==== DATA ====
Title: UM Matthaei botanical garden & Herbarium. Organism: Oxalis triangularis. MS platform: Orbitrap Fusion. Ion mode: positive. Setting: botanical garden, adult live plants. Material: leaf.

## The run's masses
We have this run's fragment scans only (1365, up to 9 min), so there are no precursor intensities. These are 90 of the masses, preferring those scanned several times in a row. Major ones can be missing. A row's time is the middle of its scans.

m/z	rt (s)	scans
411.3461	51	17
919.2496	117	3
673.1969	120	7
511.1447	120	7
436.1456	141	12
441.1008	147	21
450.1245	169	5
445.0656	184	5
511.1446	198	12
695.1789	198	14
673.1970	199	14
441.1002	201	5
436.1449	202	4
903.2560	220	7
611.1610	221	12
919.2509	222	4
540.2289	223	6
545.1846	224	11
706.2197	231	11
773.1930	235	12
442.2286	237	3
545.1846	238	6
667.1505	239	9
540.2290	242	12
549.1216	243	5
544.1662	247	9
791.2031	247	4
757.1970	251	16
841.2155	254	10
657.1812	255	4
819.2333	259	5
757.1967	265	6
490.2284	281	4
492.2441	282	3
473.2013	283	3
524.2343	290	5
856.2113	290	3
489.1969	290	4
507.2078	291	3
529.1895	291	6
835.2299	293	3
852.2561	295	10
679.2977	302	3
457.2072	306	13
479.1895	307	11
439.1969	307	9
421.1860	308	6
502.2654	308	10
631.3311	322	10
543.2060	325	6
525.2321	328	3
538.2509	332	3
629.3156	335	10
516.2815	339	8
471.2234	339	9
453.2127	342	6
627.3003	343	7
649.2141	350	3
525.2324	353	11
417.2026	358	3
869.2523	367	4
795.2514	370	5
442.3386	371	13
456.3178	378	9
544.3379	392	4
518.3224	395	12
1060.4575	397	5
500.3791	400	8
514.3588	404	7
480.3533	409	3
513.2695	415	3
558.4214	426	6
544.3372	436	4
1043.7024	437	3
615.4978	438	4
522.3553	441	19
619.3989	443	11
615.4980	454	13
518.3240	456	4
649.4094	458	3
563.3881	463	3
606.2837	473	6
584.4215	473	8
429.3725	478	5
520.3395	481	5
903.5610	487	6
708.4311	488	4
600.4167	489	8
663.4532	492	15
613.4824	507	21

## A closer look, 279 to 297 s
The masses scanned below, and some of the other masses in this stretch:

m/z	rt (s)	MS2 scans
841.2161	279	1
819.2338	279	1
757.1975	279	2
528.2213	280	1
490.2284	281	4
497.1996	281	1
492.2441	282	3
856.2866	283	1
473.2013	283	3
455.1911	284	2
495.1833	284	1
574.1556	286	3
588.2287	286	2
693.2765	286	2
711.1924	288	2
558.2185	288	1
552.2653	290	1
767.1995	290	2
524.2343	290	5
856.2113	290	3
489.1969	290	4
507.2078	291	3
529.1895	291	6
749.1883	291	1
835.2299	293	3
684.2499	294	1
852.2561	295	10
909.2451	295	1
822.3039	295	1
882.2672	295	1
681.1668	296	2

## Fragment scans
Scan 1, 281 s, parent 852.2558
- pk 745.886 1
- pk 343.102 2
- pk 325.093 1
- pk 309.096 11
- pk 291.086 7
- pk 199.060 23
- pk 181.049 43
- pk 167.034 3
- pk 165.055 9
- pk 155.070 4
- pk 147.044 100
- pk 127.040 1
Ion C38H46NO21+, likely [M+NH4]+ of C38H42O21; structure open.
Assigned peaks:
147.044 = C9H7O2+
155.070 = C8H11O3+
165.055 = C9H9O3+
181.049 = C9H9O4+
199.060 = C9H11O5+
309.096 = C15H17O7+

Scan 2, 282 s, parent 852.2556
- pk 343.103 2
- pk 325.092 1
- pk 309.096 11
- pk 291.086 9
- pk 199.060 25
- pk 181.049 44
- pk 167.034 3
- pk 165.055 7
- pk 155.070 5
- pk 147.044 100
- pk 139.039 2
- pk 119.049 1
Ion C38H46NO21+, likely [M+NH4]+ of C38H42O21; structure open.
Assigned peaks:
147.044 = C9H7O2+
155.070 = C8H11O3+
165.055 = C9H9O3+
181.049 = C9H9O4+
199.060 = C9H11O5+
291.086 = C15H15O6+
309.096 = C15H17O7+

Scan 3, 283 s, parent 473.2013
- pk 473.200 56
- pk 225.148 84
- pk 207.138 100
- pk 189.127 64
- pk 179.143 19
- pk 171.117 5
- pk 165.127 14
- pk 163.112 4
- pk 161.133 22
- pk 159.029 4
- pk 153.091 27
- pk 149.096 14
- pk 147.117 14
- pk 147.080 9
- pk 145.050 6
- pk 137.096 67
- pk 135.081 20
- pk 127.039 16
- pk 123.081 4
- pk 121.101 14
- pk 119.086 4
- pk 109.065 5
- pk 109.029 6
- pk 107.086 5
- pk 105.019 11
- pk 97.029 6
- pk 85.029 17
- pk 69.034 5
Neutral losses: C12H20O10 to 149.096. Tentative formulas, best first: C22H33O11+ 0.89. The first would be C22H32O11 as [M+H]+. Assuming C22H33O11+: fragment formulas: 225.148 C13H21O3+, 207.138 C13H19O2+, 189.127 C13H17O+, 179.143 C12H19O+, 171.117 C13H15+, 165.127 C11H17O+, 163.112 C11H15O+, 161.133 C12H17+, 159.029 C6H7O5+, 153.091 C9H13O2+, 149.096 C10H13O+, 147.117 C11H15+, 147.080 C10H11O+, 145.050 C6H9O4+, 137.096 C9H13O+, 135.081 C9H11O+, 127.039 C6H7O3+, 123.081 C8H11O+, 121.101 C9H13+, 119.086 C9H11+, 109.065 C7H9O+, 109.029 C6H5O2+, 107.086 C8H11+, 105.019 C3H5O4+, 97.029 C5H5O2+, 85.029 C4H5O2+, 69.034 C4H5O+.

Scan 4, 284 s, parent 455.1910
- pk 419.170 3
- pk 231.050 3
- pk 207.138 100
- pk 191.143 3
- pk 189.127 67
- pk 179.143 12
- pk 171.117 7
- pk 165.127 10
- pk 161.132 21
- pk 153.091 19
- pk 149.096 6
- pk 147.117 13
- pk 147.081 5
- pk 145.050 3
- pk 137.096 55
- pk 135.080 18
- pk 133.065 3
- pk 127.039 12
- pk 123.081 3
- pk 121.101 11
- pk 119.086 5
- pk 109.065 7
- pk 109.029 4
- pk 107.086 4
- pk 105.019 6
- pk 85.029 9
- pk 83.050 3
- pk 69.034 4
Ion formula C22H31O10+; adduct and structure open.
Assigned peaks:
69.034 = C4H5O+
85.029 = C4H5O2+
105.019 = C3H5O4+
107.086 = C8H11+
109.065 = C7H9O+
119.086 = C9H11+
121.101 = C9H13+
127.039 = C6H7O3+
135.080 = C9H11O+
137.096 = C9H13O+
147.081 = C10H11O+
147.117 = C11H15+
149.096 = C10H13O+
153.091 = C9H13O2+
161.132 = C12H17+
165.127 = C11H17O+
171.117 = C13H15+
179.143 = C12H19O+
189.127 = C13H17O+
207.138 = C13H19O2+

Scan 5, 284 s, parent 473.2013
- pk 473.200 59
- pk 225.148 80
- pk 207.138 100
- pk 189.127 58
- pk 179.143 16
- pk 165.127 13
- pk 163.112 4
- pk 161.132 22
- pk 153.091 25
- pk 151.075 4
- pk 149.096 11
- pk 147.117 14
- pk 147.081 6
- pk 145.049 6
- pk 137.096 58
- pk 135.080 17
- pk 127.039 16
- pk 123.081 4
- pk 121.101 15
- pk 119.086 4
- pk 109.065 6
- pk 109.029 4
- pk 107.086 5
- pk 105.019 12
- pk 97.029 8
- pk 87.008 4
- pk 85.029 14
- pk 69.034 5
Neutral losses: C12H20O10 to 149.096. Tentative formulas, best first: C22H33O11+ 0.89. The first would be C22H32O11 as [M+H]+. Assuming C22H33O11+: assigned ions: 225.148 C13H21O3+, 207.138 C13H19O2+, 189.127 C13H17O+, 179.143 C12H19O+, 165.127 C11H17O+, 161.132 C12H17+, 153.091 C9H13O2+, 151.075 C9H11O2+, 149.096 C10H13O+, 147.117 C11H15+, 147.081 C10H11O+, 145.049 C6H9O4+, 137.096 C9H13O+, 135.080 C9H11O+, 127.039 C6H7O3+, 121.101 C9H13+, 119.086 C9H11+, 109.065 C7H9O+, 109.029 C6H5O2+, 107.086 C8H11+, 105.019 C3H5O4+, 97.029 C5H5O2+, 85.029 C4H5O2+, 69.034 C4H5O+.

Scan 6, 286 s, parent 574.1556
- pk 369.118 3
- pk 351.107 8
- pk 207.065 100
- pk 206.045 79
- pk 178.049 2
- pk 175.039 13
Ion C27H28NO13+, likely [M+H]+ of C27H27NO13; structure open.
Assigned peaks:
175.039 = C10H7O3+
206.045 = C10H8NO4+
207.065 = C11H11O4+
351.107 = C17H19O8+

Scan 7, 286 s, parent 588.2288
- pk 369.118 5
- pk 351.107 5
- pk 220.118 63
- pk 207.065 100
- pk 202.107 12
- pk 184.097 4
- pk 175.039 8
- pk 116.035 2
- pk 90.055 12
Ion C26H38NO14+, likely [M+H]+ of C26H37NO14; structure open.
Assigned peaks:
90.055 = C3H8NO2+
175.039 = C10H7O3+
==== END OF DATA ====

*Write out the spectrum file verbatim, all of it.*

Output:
Title: UM Matthaei botanical garden & Herbarium. Organism: Oxalis triangularis. MS platform: Orbitrap Fusion. Ion mode: positive. Setting: botanical garden, adult live plants. Material: leaf.

## The run's masses
We have this run's fragment scans only (1365, up to 9 min), so there are no precursor intensities. These are 90 of the masses, preferring those scanned several times in a row. Major ones can be missing. A row's time is the middle of its scans.

m/z	rt (s)	scans
411.3461	51	17
919.2496	117	3
673.1969	120	7
511.1447	120	7
436.1456	141	12
441.1008	147	21
450.1245	169	5
445.0656	184	5
511.1446	198	12
695.1789	198	14
673.1970	199	14
441.1002	201	5
436.1449	202	4
903.2560	220	7
611.1610	221	12
919.2509	222	4
540.2289	223	6
545.1846	224	11
706.2197	231	11
773.1930	235	12
442.2286	237	3
545.1846	238	6
667.1505	239	9
540.2290	242	12
549.1216	243	5
544.1662	247	9
791.2031	247	4
757.1970	251	16
841.2155	254	10
657.1812	255	4
819.2333	259	5
757.1967	265	6
490.2284	281	4
492.2441	282	3
473.2013	283	3
524.2343	290	5
856.2113	290	3
489.1969	290	4
507.2078	291	3
529.1895	291	6
835.2299	293	3
852.2561	295	10
679.2977	302	3
457.2072	306	13
479.1895	307	11
439.1969	307	9
421.1860	308	6
502.2654	308	10
631.3311	322	10
543.2060	325	6
525.2321	328	3
538.2509	332	3
629.3156	335	10
516.2815	339	8
471.2234	339	9
453.2127	342	6
627.3003	343	7
649.2141	350	3
525.2324	353	11
417.2026	358	3
869.2523	367	4
795.2514	370	5
442.3386	371	13
456.3178	378	9
544.3379	392	4
518.3224	395	12
1060.4575	397	5
500.3791	400	8
514.3588	404	7
480.3533	409	3
513.2695	415	3
558.4214	426	6
544.3372	436	4
1043.7024	437	3
615.4978	438	4
522.3553	441	19
619.3989	443	11
615.4980	454	13
518.3240	456	4
649.4094	458	3
563.3881	463	3
606.2837	473	6
584.4215	473	8
429.3725	478	5
520.3395	481	5
903.5610	487	6
708.4311	488	4
600.4167	489	8
663.4532	492	15
613.4824	507	21

## A closer look, 279 to 297 s
The masses scanned below, and some of the other masses in this stretch:

m/z	rt (s)	MS2 scans
841.2161	279	1
819.2338	279	1
757.1975	279	2
528.2213	280	1
490.2284	281	4
497.1996	281	1
492.2441	282	3
856.2866	283	1
473.2013	283	3
455.1911	284	2
495.1833	284	1
574.1556	286	3
588.2287	286	2
693.2765	286	2
711.1924	288	2
558.2185	288	1
552.2653	290	1
767.1995	290	2
524.2343	290	5
856.2113	290	3
489.1969	290	4
507.2078	291	3
529.1895	291	6
749.1883	291	1
835.2299	293	3
684.2499	294	1
852.2561	295	10
909.2451	295	1
822.3039	295	1
882.2672	295	1
681.1668	296	2

## Fragment scans
Scan 1, 281 s, parent 852.2558
- pk 745.886 1
- pk 343.102 2
- pk 325.093 1
- pk 309.096 11
- pk 291.086 7
- pk 199.060 23
- pk 181.049 43
- pk 167.034 3
- pk 165.055 9
- pk 155.070 4
- pk 147.044 100
- pk 127.040 1
Ion C38H46NO21+, likely [M+NH4]+ of C38H42O21; structure open.
Assigned peaks:
147.044 = C9H7O2+
155.070 = C8H11O3+
165.055 = C9H9O3+
181.049 = C9H9O4+
199.060 = C9H11O5+
309.096 = C15H17O7+

Scan 2, 282 s, parent 852.2556
- pk 343.103 2
- pk 325.092 1
- pk 309.096 11
- pk 291.086 9
- pk 199.060 25
- pk 181.049 44
- pk 167.034 3
- pk 165.055 7
- pk 155.070 5
- pk 147.044 100
- pk 139.039 2
- pk 119.049 1
Ion C38H46NO21+, likely [M+NH4]+ of C38H42O21; structure open.
Assigned peaks:
147.044 = C9H7O2+
155.070 = C8H11O3+
165.055 = C9H9O3+
181.049 = C9H9O4+
199.060 = C9H11O5+
291.086 = C15H15O6+
309.096 = C15H17O7+

Scan 3, 283 s, parent 473.2013
- pk 473.200 56
- pk 225.148 84
- pk 207.138 100
- pk 189.127 64
- pk 179.143 19
- pk 171.117 5
- pk 165.127 14
- pk 163.112 4
- pk 161.133 22
- pk 159.029 4
- pk 153.091 27
- pk 149.096 14
- pk 147.117 14
- pk 147.080 9
- pk 145.050 6
- pk 137.096 67
- pk 135.081 20
- pk 127.039 16
- pk 123.081 4
- pk 121.101 14
- pk 119.086 4
- pk 109.065 5
- pk 109.029 6
- pk 107.086 5
- pk 105.019 11
- pk 97.029 6
- pk 85.029 17
- pk 69.034 5
Neutral losses: C12H20O10 to 149.096. Tentative formulas, best first: C22H33O11+ 0.89. The first would be C22H32O11 as [M+H]+. Assuming C22H33O11+: fragment formulas: 225.148 C13H21O3+, 207.138 C13H19O2+, 189.127 C13H17O+, 179.143 C12H19O+, 171.117 C13H15+, 165.127 C11H17O+, 163.112 C11H15O+, 161.133 C12H17+, 159.029 C6H7O5+, 153.091 C9H13O2+, 149.096 C10H13O+, 147.117 C11H15+, 147.080 C10H11O+, 145.050 C6H9O4+, 137.096 C9H13O+, 135.081 C9H11O+, 127.039 C6H7O3+, 123.081 C8H11O+, 121.101 C9H13+, 119.086 C9H11+, 109.065 C7H9O+, 109.029 C6H5O2+, 107.086 C8H11+, 105.019 C3H5O4+, 97.029 C5H5O2+, 85.029 C4H5O2+, 69.034 C4H5O+.

Scan 4, 284 s, parent 455.1910
- pk 419.170 3
- pk 231.050 3
- pk 207.138 100
- pk 191.143 3
- pk 189.127 67
- pk 179.143 12
- pk 171.117 7
- pk 165.127 10
- pk 161.132 21
- pk 153.091 19
- pk 149.096 6
- pk 147.117 13
- pk 147.081 5
- pk 145.050 3
- pk 137.096 55
- pk 135.080 18
- pk 133.065 3
- pk 127.039 12
- pk 123.081 3
- pk 121.101 11
- pk 119.086 5
- pk 109.065 7
- pk 109.029 4
- pk 107.086 4
- pk 105.019 6
- pk 85.029 9
- pk 83.050 3
- pk 69.034 4
Ion formula C22H31O10+; adduct and structure open.
Assigned peaks:
69.034 = C4H5O+
85.029 = C4H5O2+
105.019 = C3H5O4+
107.086 = C8H11+
109.065 = C7H9O+
119.086 = C9H11+
121.101 = C9H13+
127.039 = C6H7O3+
135.080 = C9H11O+
137.096 = C9H13O+
147.081 = C10H11O+
147.117 = C11H15+
149.096 = C10H13O+
153.091 = C9H13O2+
161.132 = C12H17+
165.127 = C11H17O+
171.117 = C13H15+
179.143 = C12H19O+
189.127 = C13H17O+
207.138 = C13H19O2+

Scan 5, 284 s, parent 473.2013
- pk 473.200 59
- pk 225.148 80
- pk 207.138 100
- pk 189.127 58
- pk 179.143 16
- pk 165.127 13
- pk 163.112 4
- pk 161.132 22
- pk 153.091 25
- pk 151.075 4
- pk 149.096 11
- pk 147.117 14
- pk 147.081 6
- pk 145.049 6
- pk 137.096 58
- pk 135.080 17
- pk 127.039 16
- pk 123.081 4
- pk 121.101 15
- pk 119.086 4
- pk 109.065 6
- pk 109.029 4
- pk 107.086 5
- pk 105.019 12
- pk 97.029 8
- pk 87.008 4
- pk 85.029 14
- pk 69.034 5
Neutral losses: C12H20O10 to 149.096. Tentative formulas, best first: C22H33O11+ 0.89. The first would be C22H32O11 as [M+H]+. Assuming C22H33O11+: assigned ions: 225.148 C13H21O3+, 207.138 C13H19O2+, 189.127 C13H17O+, 179.143 C12H19O+, 165.127 C11H17O+, 161.132 C12H17+, 153.091 C9H13O2+, 151.075 C9H11O2+, 149.096 C10H13O+, 147.117 C11H15+, 147.081 C10H11O+, 145.049 C6H9O4+, 137.096 C9H13O+, 135.080 C9H11O+, 127.039 C6H7O3+, 121.101 C9H13+, 119.086 C9H11+, 109.065 C7H9O+, 109.029 C6H5O2+, 107.086 C8H11+, 105.019 C3H5O4+, 97.029 C5H5O2+, 85.029 C4H5O2+, 69.034 C4H5O+.

Scan 6, 286 s, parent 574.1556
- pk 369.118 3
- pk 351.107 8
- pk 207.065 100
- pk 206.045 79
- pk 178.049 2
- pk 175.039 13
Ion C27H28NO13+, likely [M+H]+ of C27H27NO13; structure open.
Assigned peaks:
175.039 = C10H7O3+
206.045 = C10H8NO4+
207.065 = C11H11O4+
351.107 = C17H19O8+

Scan 7, 286 s, parent 588.2288
- pk 369.118 5
- pk 351.107 5
- pk 220.118 63
- pk 207.065 100
- pk 202.107 12
- pk 184.097 4
- pk 175.039 8
- pk 116.035 2
- pk 90.055 12
Ion C26H38NO14+, likely [M+H]+ of C26H37NO14; structure open.
Assigned peaks:
90.055 = C3H8NO2+
175.039 = C10H7O3+